The popular Chicago comic looks back on her road to success, recounting the difficulty of growing up as a gender-nonconforming person in a Catholic household and beginning a standup career. From sexism and sexuality to white male privilege and self acceptance, Cameron uses humor to break down the barriers that keep us from speaking openly about these topics.
She has a specific and engaging cadence [on stage], which once in your head, helps in how the book ‘sounds.’ This performance style did not always translate its full effect to the page. There are occasional moments where the narrtive was not moving forward because of the writing, but because of the compelling nature of Esposito’s story and her natural charisma exuding from the page. Additionally, the structure of the memoir is like a comedy album, where each track can stand by itself, and so the occasional use of framing devices take getting used to. These critiques aside, Esposito has more than succeeded at the dual tasks of telling the story of (most of) her life so far while also providing laugh-out-loud commentary alongside it. With it being a pleasantly raucous reminiscence, the moments of insight stand out. Some of these flashes of brilliance are strikingly funny ... Cameron has written a memoir that would have illuminated the world for her younger self and will hopefully do so for those 'weird' kids like her.
Comedian Cameron Esposito’s new book Save Yourself has landed on my shortlist of memoirs that blend interiority and laugh-out-loud wit. Her writing is insightful and generously open, and her voice leaps from the page. The book has its weaknesses, most of which appear in the early chapters. Primarily, there is a sense that Esposito is not confident in how she wants to tell her story, and it takes some time for her style to settle into a groove. There are occasional gimmicky lines ... Esposito is an excellent comedian, and that natural humor is effective even when it’s hitting the reader over the head. The prose, thankfully, smooths itself out over the course of the book. Esposito remains an energetic writer throughout, but the humor is subtler and she delivers it with fewer capital letters. As a reader, I preferred this more vulnerable and reflective version of Esposito ... long-time fans will find many stories they’re already familiar with ... Some might wish for fewer repeats, but for others, perhaps revisiting the stories in a broader, longer chronological context will be a welcome deep dive.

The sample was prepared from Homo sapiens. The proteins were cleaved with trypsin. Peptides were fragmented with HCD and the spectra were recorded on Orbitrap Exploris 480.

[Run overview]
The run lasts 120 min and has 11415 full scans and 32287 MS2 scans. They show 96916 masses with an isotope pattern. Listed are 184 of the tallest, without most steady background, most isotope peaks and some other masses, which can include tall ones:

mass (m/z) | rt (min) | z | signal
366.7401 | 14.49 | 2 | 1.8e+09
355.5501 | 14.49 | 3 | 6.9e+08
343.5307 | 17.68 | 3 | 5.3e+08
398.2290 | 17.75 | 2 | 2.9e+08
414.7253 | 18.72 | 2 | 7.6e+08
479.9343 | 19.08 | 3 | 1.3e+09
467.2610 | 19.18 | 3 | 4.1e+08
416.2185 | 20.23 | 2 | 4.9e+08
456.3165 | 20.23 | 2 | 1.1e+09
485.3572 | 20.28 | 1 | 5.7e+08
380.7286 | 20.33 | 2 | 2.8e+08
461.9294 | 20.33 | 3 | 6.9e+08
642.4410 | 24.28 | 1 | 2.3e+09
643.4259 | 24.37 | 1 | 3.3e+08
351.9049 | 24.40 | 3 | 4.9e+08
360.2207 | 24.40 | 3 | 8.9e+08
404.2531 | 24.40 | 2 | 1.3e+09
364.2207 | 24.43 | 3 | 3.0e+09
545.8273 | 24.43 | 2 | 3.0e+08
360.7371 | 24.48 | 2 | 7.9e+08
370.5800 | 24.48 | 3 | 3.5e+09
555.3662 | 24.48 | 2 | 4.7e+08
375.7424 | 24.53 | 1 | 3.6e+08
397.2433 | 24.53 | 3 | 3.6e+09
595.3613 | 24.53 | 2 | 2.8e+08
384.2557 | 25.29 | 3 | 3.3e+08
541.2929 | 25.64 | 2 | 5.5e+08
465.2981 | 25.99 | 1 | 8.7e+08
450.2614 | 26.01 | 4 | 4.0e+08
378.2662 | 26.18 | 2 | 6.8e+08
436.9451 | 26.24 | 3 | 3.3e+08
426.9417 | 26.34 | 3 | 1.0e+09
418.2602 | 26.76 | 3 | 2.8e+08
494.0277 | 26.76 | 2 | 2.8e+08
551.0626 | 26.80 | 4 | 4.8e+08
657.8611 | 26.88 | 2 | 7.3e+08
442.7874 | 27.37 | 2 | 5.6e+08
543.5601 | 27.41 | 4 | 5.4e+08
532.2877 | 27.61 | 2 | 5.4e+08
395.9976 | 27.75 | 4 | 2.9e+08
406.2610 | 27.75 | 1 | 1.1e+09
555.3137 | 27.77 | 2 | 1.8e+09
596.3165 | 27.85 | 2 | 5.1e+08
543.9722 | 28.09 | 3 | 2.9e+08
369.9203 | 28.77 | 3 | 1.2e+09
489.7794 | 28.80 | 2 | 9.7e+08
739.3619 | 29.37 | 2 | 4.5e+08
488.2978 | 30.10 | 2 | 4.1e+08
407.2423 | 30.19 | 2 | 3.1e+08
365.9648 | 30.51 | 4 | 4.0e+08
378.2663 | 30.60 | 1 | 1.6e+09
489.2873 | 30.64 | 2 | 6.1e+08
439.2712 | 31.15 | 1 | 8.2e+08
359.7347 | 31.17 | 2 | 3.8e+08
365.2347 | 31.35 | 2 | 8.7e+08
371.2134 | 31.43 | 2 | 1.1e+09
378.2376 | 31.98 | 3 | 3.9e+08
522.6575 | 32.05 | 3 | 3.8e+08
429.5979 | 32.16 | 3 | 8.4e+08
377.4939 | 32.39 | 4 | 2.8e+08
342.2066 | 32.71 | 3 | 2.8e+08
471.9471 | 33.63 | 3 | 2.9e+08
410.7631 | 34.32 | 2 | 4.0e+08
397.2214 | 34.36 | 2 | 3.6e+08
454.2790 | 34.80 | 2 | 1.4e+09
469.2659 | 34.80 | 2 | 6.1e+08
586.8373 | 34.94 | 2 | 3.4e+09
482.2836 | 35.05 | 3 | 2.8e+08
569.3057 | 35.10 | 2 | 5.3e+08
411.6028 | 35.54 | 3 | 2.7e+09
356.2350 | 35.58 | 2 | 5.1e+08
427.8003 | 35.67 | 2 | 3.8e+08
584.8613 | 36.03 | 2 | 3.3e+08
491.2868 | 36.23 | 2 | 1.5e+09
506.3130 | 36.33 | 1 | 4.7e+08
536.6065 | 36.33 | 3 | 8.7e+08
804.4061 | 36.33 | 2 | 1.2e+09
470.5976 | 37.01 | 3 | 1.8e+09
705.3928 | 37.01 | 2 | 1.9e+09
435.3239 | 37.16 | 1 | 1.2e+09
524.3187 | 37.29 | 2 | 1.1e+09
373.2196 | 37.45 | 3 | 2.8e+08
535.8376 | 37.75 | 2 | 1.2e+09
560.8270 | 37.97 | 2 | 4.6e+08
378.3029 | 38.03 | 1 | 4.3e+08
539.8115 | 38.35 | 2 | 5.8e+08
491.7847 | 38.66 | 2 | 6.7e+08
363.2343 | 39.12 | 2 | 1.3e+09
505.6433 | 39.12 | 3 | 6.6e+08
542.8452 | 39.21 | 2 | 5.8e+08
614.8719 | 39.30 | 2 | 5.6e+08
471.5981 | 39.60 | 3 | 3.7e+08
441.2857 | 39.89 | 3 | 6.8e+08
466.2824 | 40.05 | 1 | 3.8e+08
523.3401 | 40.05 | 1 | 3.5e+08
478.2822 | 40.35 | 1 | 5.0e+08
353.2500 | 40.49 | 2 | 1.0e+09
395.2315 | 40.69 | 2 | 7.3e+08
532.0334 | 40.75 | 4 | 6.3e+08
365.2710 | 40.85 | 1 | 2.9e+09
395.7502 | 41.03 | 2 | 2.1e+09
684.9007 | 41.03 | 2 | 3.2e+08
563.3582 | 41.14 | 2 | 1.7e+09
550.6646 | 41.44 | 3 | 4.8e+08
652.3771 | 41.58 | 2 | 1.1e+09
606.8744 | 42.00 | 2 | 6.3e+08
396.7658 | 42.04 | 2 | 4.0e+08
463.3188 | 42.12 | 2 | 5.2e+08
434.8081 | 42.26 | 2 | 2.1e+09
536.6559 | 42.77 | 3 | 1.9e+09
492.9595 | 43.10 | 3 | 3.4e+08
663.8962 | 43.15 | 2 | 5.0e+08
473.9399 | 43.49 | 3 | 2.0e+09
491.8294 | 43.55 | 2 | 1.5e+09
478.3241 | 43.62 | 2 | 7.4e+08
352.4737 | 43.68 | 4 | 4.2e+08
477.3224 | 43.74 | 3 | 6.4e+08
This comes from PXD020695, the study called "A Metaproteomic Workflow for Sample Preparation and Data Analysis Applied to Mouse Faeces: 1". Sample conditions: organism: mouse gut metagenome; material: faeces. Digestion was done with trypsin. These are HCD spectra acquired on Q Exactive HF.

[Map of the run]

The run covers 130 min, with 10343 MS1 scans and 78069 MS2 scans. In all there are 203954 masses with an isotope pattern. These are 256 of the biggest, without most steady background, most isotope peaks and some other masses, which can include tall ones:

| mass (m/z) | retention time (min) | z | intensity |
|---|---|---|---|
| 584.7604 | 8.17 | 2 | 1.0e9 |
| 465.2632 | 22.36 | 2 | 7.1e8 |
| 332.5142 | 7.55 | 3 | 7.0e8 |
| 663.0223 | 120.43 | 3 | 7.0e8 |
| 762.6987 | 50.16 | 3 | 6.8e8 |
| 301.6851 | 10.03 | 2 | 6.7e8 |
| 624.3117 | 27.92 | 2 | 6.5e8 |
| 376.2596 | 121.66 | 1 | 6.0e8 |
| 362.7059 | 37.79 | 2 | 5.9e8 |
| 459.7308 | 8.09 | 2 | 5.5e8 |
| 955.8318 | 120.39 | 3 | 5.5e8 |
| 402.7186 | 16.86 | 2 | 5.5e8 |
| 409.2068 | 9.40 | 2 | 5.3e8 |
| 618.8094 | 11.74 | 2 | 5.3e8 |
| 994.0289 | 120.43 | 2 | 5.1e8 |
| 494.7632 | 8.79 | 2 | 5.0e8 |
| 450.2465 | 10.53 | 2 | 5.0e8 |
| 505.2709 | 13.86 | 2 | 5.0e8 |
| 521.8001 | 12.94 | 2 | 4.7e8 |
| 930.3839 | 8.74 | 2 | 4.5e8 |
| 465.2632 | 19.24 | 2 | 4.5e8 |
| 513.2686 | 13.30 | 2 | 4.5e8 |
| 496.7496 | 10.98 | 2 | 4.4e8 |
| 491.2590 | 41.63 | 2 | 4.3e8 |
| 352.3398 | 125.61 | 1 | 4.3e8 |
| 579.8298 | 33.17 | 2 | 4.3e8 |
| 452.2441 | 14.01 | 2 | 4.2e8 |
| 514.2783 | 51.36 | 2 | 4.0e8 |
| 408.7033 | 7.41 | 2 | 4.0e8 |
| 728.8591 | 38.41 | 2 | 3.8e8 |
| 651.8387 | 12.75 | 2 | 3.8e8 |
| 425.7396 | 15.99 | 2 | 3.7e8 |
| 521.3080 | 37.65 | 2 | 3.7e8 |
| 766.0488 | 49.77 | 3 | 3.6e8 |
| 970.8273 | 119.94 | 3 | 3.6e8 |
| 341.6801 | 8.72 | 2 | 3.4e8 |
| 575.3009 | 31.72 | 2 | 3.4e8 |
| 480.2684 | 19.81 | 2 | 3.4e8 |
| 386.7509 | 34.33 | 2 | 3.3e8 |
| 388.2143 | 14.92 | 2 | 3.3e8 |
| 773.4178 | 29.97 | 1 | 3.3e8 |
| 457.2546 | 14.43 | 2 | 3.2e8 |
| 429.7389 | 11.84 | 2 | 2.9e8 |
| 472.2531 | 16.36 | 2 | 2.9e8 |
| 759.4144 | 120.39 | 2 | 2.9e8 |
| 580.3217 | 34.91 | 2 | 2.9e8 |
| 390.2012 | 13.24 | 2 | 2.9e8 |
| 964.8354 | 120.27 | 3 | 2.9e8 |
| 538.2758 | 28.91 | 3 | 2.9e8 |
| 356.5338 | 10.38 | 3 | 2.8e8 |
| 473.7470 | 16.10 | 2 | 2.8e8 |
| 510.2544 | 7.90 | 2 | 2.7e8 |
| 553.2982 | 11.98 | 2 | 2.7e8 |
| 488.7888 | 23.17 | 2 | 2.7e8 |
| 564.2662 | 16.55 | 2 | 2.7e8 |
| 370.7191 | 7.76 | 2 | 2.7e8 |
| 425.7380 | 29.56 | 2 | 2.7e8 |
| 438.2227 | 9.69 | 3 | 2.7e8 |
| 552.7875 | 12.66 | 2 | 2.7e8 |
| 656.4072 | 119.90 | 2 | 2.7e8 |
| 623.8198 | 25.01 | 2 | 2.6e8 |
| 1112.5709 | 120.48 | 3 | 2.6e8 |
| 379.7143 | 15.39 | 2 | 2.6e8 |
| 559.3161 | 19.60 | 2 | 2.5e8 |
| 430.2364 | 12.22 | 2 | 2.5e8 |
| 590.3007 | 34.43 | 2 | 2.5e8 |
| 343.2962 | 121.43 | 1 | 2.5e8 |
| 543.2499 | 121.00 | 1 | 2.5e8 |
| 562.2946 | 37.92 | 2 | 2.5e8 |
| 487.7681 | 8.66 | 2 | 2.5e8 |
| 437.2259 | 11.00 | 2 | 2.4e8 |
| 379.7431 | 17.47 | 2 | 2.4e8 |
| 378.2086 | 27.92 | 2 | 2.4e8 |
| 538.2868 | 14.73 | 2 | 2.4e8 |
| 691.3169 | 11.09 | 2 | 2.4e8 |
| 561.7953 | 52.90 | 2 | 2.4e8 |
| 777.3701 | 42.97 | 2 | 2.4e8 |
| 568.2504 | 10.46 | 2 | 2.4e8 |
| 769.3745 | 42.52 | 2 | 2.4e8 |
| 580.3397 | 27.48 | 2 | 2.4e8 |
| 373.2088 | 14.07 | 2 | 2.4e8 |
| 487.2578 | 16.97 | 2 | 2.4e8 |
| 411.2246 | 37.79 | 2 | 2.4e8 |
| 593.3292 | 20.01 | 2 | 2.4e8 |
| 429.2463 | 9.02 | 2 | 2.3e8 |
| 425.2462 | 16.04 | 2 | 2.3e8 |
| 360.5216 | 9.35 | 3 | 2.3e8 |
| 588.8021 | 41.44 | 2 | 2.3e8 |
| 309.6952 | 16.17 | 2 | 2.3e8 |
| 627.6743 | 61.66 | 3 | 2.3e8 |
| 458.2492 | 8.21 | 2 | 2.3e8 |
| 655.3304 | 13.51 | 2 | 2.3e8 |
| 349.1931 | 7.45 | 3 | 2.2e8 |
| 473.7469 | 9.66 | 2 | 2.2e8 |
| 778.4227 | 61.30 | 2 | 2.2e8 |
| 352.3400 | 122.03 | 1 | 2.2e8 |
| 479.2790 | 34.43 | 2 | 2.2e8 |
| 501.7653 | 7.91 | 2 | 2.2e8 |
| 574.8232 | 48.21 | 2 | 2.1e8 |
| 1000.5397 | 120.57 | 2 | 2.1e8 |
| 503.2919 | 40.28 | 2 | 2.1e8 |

Esposito brings her distinctive and queer-focused brand of humor to the memoir, combining laugh-out-loud moments with somber reflections on gender, sexuality, religion, social power dynamics, and how to start the process of saving yourself ... this hilarious and emotional memoir charts Esposito’s growth personally, professionally, and spiritually. Those looking to learn more about this social justice-driven comedian will find the unflinching self-examination of a person ready to share something beyond her stand-up routine.